Singapore shaves expectations
SINGAPORE, 21 October 2011 – Singapore must get used to slower economic growth in the next 10 years as it faces tougher global competition and tightens the inflow of foreign workers, Prime Minister Lee Hsien Loong said Thursday.
Constraints of space and a small population will also limit the city-state’s ability to maintain the exceptionally high growth rates it has achieved in the past, Lee said in a speech in parliament.
“Our growth is likely to slow down. Our economy is more developed, it can’t expand in the same… way it used to – seven to eight percent a year effortlessly year after year,” said Lee.
“But I would say if we can make three-plus percent (growth) consistently over the next 10 years, we’ve had a good decade.”
He said the country would have to “moderate, adjust our expectations, understand what is possible within those parameters”.
Singapore’s trade-reliant economy expanded 14.5% in 2010, rebounding sharply from a 0.8% contraction in 2009 due to a global financial crisis.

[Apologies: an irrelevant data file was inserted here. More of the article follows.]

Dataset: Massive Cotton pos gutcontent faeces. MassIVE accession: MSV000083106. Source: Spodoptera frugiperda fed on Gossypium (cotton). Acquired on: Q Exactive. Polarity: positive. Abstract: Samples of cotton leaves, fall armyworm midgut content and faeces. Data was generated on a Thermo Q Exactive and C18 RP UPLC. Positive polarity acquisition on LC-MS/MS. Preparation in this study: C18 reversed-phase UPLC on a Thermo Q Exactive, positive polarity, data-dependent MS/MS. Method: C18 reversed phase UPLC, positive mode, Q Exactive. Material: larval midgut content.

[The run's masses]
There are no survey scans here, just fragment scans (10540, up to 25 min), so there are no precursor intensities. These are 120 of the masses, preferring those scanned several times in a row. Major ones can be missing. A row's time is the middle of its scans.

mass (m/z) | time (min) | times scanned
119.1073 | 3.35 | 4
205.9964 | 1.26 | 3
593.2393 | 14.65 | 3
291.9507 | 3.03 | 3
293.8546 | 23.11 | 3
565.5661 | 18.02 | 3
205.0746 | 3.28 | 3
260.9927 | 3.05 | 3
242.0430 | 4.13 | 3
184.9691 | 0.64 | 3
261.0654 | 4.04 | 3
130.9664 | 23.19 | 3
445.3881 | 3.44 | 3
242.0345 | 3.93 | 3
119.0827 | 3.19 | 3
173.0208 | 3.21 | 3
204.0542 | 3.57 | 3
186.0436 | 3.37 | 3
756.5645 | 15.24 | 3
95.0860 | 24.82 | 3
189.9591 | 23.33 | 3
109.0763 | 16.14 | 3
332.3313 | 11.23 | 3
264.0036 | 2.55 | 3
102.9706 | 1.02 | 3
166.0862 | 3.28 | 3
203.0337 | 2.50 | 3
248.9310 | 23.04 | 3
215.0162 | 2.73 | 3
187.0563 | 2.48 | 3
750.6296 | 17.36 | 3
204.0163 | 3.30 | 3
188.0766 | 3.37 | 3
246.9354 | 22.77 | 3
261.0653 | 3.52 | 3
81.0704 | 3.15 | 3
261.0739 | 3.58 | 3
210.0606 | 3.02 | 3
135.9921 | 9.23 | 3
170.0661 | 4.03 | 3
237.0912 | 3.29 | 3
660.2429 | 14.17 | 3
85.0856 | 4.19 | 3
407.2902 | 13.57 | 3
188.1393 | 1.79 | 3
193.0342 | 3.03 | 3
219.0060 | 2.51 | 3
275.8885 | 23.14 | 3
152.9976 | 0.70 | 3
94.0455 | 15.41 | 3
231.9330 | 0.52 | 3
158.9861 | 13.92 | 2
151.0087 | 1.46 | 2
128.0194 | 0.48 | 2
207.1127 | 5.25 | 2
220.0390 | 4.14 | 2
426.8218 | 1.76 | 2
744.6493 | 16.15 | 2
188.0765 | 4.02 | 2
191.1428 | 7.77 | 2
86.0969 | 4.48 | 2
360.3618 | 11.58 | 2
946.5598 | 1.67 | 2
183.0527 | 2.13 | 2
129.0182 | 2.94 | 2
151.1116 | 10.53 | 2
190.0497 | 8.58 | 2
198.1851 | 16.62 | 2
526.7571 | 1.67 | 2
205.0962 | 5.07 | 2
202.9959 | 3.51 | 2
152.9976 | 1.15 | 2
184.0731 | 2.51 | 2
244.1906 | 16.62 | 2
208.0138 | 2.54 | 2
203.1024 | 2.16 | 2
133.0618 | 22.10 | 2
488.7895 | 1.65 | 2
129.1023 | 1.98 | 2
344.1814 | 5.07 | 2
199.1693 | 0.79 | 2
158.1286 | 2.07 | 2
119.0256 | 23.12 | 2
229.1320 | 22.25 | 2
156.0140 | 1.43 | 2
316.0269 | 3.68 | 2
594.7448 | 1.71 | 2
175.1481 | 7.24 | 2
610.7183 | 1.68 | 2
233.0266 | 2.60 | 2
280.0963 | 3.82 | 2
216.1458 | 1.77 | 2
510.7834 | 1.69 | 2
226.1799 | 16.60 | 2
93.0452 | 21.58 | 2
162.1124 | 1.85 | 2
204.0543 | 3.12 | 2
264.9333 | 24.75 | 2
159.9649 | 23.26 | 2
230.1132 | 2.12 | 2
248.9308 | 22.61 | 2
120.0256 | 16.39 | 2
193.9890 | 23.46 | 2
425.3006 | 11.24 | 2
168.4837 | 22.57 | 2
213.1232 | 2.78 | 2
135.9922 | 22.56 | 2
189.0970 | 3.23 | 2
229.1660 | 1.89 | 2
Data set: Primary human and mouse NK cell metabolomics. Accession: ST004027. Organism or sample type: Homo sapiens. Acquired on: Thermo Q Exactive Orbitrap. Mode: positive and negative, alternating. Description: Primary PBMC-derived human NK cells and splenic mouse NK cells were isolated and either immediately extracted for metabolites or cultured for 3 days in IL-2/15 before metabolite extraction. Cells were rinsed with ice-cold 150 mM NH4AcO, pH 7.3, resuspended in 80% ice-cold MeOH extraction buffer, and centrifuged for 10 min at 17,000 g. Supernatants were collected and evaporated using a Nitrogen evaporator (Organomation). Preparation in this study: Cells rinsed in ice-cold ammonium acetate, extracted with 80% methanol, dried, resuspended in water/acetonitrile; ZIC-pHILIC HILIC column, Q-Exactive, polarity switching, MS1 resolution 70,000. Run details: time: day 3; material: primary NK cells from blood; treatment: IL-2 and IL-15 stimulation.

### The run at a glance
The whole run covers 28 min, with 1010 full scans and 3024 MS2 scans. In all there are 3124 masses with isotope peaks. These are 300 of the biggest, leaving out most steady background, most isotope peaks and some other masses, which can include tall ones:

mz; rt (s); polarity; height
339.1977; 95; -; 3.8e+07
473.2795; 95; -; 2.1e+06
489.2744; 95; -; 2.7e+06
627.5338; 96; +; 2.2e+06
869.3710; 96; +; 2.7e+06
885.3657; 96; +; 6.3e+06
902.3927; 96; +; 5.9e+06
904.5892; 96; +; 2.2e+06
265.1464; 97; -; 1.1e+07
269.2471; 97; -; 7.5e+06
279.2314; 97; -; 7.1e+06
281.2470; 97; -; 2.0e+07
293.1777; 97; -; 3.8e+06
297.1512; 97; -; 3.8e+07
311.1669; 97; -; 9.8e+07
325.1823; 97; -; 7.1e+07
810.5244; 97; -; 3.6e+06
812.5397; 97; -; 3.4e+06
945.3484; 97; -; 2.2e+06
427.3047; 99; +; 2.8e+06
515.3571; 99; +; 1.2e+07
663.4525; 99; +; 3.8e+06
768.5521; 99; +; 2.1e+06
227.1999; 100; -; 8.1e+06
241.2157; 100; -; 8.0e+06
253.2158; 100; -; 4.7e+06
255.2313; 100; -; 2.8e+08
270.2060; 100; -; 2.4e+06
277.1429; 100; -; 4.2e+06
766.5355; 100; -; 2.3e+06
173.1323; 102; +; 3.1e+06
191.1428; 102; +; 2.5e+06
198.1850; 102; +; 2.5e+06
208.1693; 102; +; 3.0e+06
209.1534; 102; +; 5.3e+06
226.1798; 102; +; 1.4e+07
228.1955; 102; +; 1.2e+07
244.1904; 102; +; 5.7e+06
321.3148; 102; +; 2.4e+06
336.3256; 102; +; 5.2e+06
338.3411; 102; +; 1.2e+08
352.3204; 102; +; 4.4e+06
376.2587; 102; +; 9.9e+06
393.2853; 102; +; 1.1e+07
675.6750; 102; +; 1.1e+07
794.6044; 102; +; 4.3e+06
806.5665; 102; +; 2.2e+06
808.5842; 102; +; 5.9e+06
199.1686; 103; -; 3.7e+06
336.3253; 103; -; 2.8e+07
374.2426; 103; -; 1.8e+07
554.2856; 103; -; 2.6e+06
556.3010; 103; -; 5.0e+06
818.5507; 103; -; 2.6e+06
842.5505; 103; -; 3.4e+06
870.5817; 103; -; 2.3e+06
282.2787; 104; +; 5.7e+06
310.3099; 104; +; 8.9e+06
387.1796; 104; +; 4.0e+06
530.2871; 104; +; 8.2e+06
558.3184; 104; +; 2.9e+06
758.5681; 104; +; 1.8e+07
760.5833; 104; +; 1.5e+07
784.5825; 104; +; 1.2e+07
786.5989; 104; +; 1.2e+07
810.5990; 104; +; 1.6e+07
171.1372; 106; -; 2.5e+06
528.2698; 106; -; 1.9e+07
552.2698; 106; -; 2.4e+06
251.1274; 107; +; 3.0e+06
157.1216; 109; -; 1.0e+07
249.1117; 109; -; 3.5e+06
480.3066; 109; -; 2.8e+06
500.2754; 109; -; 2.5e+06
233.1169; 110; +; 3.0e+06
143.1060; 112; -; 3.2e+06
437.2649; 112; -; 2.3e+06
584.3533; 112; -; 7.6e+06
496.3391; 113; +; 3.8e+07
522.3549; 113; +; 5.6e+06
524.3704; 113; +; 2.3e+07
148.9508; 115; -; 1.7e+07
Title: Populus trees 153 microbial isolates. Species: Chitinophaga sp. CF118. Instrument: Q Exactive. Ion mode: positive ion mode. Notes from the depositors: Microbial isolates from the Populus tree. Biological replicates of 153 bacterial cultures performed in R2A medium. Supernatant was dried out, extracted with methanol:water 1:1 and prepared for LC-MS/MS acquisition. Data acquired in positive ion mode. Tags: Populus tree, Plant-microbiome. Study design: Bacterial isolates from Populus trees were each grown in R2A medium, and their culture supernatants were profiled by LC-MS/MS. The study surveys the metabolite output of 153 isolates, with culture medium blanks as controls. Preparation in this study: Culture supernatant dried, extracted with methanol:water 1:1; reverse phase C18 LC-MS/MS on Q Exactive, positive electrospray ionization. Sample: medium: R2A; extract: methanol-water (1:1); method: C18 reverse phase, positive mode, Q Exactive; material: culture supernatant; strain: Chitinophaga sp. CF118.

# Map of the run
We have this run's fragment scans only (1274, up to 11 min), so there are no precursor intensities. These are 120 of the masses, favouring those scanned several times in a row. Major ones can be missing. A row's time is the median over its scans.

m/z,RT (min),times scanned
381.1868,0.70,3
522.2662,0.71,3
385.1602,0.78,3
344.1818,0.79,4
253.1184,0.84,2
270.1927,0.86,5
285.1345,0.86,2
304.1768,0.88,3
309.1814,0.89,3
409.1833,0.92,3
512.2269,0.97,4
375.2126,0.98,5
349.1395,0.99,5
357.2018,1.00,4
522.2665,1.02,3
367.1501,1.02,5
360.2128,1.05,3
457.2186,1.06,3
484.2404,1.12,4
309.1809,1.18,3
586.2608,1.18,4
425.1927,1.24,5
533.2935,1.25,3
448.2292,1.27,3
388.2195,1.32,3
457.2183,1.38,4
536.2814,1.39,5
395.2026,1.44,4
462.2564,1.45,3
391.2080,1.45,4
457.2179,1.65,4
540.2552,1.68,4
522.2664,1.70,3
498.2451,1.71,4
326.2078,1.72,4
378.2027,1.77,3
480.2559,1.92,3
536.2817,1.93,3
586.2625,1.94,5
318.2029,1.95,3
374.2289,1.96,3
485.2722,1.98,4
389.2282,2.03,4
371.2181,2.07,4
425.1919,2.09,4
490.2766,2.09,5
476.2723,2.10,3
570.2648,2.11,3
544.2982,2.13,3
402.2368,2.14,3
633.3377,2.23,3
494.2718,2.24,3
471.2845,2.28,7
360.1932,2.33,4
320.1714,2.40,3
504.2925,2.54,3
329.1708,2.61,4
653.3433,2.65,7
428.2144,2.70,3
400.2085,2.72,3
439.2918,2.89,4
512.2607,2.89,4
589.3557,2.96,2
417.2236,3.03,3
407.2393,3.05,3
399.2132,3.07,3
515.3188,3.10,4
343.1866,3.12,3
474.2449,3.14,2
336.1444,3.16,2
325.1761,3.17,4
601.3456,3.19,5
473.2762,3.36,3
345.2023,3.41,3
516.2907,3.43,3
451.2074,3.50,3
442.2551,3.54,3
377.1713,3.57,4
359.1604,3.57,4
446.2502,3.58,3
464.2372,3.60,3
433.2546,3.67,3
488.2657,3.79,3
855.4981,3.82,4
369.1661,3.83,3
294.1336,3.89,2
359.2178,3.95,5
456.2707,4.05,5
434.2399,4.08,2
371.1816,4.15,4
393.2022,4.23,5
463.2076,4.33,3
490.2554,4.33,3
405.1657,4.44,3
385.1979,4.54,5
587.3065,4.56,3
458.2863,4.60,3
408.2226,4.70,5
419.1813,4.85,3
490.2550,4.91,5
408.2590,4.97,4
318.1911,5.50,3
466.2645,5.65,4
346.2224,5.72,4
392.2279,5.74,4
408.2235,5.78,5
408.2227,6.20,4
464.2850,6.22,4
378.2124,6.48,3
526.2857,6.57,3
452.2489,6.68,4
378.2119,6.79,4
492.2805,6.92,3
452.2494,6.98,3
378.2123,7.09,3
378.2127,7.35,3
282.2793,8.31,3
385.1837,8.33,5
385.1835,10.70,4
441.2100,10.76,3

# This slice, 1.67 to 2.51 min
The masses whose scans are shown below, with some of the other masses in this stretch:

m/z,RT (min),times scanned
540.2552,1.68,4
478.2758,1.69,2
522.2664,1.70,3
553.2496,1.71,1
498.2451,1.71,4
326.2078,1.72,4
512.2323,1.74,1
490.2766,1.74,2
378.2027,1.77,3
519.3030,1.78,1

The government this month cut its growth forecast for 2011 to 5% from 5 to 6% previously due to the softening global economic conditions.
Lee, 59, said the city-state, which has developed itself as a financial centre, tourism hub and manufacturing base for products such as oil rigs, specialty chemicals, computer chips and pharmaceuticals, must now compete with stronger rivals from around the world.
Singapore’s middle income and white-collar professionals will also face fiercer competition from the 10 million people who graduate in China and India every year, the prime minister said.
Lee said slowing down the intake of foreign workers and immigrants will lead to slower growth and that companies are already feeling the impact.
The government was forced to tighten the inflow of foreign workers following complaints from citizens that they were taking away local jobs and were competing for housing, hospital beds and even space in the metro train.
Singaporeans had voiced their displeasure with the government’s liberal foreign workers policy in general elections in May and the presidential polls in August that saw popular support for the ruling People’s Action Party significantly eroded.
© 1994-2011 Agence France-Presse